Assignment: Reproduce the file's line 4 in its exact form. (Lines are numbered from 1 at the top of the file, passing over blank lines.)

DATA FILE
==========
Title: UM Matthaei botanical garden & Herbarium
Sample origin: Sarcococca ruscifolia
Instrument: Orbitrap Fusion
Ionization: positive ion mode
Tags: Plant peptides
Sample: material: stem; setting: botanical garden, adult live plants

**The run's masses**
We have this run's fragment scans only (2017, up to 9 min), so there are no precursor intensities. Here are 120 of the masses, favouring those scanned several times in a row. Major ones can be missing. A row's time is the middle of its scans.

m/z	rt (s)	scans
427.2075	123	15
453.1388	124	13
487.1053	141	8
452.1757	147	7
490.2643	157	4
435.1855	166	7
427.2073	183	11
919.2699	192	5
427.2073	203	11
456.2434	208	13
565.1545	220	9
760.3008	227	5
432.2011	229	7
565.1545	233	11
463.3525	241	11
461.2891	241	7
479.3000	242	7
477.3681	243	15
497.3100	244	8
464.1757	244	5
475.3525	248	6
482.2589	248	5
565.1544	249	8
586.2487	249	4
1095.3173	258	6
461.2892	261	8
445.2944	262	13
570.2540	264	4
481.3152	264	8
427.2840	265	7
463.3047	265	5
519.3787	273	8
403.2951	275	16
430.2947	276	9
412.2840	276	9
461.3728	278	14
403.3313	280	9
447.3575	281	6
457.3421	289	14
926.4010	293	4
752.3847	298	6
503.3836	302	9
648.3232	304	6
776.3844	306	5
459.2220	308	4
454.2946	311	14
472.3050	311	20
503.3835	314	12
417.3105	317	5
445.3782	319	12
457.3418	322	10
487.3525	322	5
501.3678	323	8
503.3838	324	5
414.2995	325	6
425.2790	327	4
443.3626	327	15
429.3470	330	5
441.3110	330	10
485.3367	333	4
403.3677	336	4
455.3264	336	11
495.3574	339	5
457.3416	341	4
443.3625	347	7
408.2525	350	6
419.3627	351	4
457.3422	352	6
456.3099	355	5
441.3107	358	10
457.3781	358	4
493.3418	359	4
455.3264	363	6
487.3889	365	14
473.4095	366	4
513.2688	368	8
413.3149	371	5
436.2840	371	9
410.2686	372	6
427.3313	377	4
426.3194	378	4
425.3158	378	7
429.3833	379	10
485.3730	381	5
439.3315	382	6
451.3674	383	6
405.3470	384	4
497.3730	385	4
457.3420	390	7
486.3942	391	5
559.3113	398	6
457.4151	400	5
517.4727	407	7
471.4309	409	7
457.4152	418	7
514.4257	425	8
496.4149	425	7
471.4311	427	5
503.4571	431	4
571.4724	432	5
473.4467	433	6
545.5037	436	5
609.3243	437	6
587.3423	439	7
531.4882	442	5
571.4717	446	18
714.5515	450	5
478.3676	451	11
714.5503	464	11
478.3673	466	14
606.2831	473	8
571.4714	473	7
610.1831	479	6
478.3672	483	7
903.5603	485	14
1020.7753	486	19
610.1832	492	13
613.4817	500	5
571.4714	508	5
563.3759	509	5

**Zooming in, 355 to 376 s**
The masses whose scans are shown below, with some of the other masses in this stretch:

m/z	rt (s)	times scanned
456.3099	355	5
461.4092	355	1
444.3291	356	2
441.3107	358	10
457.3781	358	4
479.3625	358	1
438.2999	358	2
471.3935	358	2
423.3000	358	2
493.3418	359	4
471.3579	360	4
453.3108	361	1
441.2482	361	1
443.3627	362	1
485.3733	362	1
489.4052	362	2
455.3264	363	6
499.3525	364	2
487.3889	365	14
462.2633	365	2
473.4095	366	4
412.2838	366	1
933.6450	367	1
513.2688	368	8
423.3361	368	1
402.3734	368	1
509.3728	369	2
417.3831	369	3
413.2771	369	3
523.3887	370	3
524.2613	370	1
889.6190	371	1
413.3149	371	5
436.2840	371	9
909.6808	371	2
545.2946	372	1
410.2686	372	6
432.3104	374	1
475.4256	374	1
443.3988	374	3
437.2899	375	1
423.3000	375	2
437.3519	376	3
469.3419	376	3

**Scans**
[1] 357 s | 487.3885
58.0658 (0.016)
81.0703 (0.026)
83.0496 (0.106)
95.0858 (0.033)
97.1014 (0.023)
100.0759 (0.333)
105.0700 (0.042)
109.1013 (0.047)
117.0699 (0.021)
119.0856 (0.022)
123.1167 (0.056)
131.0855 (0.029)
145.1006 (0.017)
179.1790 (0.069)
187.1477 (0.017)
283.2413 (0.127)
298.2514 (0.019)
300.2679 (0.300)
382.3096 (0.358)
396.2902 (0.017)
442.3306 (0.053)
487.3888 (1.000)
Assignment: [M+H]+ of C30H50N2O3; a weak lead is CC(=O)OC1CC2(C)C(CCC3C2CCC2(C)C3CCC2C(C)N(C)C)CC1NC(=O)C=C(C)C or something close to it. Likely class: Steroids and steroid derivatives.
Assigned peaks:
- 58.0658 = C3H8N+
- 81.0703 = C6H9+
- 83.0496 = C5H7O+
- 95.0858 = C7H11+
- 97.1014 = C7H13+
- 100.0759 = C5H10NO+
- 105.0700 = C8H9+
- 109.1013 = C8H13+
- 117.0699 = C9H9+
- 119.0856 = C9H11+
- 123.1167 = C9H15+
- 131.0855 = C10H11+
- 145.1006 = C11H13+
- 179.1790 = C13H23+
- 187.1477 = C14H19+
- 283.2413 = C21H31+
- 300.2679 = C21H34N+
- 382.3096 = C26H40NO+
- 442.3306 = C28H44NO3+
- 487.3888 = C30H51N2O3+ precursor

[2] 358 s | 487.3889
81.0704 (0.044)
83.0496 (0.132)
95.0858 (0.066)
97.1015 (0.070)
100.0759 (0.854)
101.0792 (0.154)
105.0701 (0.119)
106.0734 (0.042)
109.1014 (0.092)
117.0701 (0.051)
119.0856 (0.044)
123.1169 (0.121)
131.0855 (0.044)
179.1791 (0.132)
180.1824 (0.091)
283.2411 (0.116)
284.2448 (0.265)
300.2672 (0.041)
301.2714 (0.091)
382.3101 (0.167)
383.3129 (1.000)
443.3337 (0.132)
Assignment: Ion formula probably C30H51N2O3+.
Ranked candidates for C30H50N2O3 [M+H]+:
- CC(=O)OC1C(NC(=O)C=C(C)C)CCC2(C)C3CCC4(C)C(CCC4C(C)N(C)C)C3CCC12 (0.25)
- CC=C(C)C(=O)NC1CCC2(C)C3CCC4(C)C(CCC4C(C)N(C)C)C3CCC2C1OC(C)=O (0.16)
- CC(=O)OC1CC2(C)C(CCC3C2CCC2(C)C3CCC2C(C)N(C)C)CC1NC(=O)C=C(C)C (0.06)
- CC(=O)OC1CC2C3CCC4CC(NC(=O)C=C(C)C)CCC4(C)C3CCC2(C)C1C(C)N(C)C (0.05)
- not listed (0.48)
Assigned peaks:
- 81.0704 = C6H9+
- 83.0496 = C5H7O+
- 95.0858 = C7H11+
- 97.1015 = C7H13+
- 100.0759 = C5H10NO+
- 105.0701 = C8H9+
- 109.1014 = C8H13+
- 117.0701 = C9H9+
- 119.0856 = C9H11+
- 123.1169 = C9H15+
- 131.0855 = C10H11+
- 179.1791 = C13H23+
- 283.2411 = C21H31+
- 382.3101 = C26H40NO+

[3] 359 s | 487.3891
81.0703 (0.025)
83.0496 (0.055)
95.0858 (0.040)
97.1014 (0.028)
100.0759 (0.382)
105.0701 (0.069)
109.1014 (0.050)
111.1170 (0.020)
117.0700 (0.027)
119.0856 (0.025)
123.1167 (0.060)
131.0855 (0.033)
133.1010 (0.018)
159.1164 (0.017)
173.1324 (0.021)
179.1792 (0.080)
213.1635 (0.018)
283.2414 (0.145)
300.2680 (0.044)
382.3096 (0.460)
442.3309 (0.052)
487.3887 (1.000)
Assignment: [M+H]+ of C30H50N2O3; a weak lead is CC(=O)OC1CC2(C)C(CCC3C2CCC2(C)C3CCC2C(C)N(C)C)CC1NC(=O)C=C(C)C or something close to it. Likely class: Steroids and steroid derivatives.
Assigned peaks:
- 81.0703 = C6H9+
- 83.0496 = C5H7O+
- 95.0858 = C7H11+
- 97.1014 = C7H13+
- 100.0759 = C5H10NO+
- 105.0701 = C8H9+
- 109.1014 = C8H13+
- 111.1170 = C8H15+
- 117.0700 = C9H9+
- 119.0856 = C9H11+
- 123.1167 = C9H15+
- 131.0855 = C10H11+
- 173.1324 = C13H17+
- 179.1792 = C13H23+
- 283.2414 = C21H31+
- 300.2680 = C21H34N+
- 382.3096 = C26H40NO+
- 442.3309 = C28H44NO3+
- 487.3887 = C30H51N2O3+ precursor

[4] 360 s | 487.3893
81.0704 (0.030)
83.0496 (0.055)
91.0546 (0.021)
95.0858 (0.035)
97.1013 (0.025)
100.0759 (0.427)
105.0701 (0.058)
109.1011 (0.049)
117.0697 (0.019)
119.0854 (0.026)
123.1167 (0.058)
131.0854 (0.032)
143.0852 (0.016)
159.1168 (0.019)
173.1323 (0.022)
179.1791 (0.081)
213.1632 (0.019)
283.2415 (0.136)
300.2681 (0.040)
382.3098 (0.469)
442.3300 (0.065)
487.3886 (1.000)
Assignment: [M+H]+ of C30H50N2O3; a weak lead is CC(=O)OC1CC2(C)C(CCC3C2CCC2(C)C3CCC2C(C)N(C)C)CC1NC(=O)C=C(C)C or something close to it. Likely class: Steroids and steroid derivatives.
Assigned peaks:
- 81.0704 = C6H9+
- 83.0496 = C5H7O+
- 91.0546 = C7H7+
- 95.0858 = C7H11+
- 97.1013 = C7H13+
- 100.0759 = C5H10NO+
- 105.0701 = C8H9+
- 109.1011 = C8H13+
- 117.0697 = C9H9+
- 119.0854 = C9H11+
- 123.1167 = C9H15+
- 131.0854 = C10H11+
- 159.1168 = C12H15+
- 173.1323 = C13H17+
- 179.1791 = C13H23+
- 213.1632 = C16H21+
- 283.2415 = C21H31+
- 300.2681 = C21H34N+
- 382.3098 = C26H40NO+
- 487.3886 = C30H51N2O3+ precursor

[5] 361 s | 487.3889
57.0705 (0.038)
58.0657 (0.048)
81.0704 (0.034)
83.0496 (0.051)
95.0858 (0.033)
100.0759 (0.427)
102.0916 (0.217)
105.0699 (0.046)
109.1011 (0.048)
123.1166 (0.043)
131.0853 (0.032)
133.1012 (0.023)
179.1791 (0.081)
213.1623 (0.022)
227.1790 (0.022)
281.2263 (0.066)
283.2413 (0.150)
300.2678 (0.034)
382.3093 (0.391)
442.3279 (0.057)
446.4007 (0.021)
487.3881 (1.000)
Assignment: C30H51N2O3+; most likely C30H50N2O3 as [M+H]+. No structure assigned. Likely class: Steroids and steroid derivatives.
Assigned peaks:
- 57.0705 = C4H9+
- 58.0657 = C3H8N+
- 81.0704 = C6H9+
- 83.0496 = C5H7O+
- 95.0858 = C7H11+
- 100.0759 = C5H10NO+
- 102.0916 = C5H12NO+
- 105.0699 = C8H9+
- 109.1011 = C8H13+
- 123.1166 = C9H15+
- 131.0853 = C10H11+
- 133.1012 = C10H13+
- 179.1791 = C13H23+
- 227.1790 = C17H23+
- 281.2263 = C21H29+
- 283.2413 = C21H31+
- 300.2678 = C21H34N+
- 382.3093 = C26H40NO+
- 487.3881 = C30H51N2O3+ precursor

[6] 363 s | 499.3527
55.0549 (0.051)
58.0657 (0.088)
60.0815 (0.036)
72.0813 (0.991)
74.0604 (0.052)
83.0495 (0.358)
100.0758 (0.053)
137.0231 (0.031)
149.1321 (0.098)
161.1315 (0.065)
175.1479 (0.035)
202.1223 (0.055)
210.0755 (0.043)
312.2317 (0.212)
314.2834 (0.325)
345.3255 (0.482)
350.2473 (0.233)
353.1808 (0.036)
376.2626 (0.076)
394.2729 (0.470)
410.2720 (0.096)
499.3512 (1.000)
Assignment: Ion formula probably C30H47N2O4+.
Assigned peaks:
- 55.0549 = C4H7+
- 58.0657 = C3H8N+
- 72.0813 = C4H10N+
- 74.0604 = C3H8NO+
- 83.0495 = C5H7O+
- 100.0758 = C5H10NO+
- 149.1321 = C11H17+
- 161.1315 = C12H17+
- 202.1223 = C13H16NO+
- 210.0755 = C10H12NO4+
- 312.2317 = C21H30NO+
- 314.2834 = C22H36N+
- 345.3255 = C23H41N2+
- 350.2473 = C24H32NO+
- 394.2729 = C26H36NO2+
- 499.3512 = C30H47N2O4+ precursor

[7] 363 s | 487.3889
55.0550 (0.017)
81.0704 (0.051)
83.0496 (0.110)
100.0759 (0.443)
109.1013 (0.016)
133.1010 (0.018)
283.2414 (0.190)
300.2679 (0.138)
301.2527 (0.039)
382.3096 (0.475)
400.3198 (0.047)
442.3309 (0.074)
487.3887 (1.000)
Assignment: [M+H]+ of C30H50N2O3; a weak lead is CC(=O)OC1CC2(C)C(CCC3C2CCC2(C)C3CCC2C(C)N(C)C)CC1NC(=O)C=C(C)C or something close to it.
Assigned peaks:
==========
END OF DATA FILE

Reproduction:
Ionization: positive ion mode